We spent all weekend furiously texting the majors to get ahead of the news. A representative for Gagosian said, “We are packing and shipping works as we speak, so it would seem we are going.” A sales director for Hauser & Wirth responded, “We’re packed and have our hotel rooms booked, so yes I am definitely going.” A representative from Pace flat-out denied any rumor, and while David Zwirner’s official channels have yet to comment, an employee said, “I’m looking at a shipping list so if we aren’t going, that would be weird?”

We went further afield. With the news that Lévy GorvyAmalia Dayan, and Salon 94 are forming a conglomerate and pulling out of all fairs but those in Asia (all the better to reach newer, younger collectors), it would seem rather obvious that one gallery (or all three!) wouldn’t be attending. Last we checked, Europe isn’t Asia—but LGDR also doesn’t formally debut until next year. Salon’s Jeanne Greenberg, who apologized for being occupied with Rosh Hashanah dinner, said, “we’ve shipped the works, so we better be there!” while a rep for Lévy Gorvy assured us that their original Basel plans have not changed. Denials also came in from more than half a dozen other dealers.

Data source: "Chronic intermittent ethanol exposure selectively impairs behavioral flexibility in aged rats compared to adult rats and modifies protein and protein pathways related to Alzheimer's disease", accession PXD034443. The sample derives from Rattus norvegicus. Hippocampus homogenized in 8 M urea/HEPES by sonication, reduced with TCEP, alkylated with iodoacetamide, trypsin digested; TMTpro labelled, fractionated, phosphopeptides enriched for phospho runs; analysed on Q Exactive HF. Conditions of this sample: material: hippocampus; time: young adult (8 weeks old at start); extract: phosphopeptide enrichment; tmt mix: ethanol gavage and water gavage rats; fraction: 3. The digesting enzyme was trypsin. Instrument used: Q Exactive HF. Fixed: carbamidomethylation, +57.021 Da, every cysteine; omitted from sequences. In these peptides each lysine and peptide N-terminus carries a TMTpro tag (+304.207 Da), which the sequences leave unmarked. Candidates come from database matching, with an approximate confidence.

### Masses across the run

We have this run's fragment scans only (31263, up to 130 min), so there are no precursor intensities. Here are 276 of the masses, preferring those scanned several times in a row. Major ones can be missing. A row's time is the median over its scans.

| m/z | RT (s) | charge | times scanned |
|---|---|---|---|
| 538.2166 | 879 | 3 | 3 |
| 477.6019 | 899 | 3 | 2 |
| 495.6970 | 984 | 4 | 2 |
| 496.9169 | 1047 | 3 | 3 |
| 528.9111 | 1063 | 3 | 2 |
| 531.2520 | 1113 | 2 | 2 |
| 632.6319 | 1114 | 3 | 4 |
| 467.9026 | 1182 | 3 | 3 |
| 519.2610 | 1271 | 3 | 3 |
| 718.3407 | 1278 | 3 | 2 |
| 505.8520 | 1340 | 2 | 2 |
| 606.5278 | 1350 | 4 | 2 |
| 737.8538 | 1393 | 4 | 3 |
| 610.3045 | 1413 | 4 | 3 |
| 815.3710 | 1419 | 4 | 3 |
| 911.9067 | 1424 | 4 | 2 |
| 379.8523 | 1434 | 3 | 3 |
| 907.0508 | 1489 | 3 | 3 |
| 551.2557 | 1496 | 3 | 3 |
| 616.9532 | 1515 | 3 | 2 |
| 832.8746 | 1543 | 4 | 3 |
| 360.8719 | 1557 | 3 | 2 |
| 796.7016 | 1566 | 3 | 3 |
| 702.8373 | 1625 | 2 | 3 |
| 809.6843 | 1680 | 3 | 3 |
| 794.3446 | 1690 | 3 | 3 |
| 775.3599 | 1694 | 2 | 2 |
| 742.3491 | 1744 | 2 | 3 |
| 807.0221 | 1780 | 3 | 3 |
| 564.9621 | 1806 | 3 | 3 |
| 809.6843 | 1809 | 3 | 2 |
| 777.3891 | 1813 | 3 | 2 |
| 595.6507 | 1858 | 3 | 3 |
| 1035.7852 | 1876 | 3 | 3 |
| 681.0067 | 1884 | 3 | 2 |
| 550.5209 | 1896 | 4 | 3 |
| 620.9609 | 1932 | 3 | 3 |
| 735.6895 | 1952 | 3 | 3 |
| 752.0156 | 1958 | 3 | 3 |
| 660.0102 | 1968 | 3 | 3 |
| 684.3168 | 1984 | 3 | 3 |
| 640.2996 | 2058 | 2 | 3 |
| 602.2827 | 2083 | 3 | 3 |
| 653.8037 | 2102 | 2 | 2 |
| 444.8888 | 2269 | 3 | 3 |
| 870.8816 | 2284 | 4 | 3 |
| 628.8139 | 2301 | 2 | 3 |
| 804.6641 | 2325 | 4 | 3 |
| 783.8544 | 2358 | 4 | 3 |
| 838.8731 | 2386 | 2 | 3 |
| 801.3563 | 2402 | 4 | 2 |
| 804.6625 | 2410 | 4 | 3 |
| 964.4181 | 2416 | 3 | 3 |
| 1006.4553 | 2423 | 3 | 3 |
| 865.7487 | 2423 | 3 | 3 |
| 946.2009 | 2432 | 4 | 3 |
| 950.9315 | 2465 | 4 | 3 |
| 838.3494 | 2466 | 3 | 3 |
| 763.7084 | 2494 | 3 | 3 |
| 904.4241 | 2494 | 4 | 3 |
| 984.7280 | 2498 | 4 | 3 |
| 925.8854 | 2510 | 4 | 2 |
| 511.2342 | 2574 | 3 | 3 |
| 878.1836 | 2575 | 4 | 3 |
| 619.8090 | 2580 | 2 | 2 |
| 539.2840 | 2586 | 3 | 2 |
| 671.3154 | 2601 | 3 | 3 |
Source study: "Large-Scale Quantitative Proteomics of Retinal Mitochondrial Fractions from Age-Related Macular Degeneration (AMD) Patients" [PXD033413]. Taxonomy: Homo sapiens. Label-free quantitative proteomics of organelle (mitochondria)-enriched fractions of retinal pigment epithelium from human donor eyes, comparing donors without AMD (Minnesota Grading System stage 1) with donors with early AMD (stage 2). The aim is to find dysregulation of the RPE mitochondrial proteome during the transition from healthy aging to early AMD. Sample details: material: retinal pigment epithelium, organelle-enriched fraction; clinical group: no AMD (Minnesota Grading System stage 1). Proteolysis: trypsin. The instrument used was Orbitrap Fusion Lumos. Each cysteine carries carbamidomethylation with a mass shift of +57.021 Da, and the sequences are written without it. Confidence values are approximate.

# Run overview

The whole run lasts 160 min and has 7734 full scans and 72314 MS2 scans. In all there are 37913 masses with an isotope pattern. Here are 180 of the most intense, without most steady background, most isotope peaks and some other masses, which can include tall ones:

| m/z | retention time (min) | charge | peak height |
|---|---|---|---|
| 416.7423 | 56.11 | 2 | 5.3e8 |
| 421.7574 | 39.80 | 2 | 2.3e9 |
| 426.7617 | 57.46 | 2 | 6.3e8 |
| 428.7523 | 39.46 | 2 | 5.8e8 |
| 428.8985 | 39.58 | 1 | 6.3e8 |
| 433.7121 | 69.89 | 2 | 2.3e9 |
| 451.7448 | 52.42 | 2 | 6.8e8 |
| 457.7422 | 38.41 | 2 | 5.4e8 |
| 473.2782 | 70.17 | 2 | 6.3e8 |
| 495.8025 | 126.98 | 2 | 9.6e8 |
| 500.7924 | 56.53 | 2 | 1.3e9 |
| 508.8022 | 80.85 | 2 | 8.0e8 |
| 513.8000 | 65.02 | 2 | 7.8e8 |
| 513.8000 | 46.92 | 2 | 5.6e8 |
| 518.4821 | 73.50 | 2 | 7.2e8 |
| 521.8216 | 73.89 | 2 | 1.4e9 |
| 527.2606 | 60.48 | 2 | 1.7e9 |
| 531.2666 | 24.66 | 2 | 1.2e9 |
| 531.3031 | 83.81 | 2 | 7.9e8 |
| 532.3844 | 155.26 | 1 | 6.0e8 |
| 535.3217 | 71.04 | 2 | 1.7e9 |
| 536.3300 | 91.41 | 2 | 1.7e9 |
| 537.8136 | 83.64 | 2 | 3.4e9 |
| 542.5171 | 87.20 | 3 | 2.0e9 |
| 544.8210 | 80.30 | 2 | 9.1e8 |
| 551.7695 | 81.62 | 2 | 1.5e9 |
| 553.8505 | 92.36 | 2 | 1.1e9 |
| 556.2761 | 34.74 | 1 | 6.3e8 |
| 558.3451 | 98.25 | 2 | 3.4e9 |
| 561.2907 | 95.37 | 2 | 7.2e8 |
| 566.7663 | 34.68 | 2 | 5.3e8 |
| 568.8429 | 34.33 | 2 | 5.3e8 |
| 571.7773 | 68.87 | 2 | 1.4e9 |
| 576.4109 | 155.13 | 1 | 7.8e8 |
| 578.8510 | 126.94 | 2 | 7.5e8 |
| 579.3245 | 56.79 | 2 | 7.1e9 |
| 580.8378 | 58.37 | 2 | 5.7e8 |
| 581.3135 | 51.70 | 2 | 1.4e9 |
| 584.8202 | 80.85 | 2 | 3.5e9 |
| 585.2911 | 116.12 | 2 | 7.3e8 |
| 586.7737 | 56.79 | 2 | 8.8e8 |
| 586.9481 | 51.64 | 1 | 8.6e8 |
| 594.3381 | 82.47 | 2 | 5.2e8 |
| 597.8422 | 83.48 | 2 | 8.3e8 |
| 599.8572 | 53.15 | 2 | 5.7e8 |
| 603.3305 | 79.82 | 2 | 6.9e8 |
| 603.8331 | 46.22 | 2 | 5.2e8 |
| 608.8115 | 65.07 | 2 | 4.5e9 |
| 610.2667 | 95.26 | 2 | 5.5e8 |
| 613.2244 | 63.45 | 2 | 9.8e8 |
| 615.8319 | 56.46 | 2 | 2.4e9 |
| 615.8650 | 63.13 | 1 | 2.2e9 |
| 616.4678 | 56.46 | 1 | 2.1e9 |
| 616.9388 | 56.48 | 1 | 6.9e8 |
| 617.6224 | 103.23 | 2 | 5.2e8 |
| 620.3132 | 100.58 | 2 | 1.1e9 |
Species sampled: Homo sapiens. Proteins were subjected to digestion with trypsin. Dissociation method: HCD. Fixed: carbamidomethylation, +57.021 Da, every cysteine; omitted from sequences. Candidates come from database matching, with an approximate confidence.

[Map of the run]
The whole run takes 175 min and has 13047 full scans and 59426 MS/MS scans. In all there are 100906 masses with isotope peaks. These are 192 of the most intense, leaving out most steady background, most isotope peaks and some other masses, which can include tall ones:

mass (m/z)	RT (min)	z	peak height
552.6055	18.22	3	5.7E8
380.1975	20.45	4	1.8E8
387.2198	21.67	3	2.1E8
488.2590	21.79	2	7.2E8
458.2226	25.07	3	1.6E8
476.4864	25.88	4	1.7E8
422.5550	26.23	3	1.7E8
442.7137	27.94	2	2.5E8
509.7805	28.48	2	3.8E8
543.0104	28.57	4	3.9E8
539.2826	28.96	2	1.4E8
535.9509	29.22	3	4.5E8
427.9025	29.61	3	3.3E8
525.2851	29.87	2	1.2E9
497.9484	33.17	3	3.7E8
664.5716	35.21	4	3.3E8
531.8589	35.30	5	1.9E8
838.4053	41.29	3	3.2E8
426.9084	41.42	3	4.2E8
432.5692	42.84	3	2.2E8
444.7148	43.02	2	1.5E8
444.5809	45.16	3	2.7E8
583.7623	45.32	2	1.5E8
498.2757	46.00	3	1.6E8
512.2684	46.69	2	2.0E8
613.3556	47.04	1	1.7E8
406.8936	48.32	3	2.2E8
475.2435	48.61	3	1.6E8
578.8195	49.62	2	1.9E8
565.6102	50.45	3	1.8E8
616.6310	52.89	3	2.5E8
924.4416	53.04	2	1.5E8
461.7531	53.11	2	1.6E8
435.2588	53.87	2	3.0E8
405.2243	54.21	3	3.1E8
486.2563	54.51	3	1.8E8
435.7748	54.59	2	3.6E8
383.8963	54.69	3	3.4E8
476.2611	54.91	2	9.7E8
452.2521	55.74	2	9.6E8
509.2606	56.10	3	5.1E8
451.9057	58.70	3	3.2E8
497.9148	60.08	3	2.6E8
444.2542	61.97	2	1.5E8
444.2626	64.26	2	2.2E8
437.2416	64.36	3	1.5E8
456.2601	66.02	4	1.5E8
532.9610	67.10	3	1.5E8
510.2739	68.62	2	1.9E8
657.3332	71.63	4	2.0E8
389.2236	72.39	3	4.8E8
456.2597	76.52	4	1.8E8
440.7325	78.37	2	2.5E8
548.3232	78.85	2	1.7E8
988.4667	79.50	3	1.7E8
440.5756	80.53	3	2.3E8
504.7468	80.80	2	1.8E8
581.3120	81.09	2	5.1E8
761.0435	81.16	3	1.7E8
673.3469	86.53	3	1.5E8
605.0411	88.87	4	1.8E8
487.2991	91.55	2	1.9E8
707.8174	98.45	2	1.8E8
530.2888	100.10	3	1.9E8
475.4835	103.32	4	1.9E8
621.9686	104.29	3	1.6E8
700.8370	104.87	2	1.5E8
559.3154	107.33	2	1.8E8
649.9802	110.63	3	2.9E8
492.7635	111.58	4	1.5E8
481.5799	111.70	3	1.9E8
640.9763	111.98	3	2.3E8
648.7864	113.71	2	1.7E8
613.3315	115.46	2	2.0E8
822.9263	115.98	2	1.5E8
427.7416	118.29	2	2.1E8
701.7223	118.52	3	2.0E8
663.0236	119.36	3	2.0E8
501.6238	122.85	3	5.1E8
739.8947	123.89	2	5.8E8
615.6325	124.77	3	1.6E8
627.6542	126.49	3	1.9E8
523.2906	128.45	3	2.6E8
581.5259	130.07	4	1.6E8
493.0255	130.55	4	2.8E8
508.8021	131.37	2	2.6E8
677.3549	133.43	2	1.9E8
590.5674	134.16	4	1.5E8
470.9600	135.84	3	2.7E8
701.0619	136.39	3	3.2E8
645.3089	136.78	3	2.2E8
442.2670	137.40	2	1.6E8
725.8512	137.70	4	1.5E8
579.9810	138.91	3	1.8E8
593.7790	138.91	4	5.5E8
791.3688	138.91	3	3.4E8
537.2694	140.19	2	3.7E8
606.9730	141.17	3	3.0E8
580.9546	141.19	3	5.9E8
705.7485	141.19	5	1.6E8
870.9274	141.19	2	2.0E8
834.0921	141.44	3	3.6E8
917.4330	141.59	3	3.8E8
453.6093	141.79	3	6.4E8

In the end, Basel may have managed, by the skin of its teeth, to keep dealers in line with the announcement of a $1.6 million “Solidarity Fund” designed to help participants offset some of their potential losses after the fact (but only, of course, if they don’t pull out).

In a conversation with Wet Paint, Art Basel’s global director Marc Spiegler confirmed that more than a handful of galleries had the intention of calling it quits. But “every single gallery,” he said proudly, “is now confirmed. We met fears with facts and we stepped up in an uncertain moment to calm the market. That came from being in dialogue with our galleries, and the ones who were planning to cancel or had reservations about attending are now enthusiastic and on board.”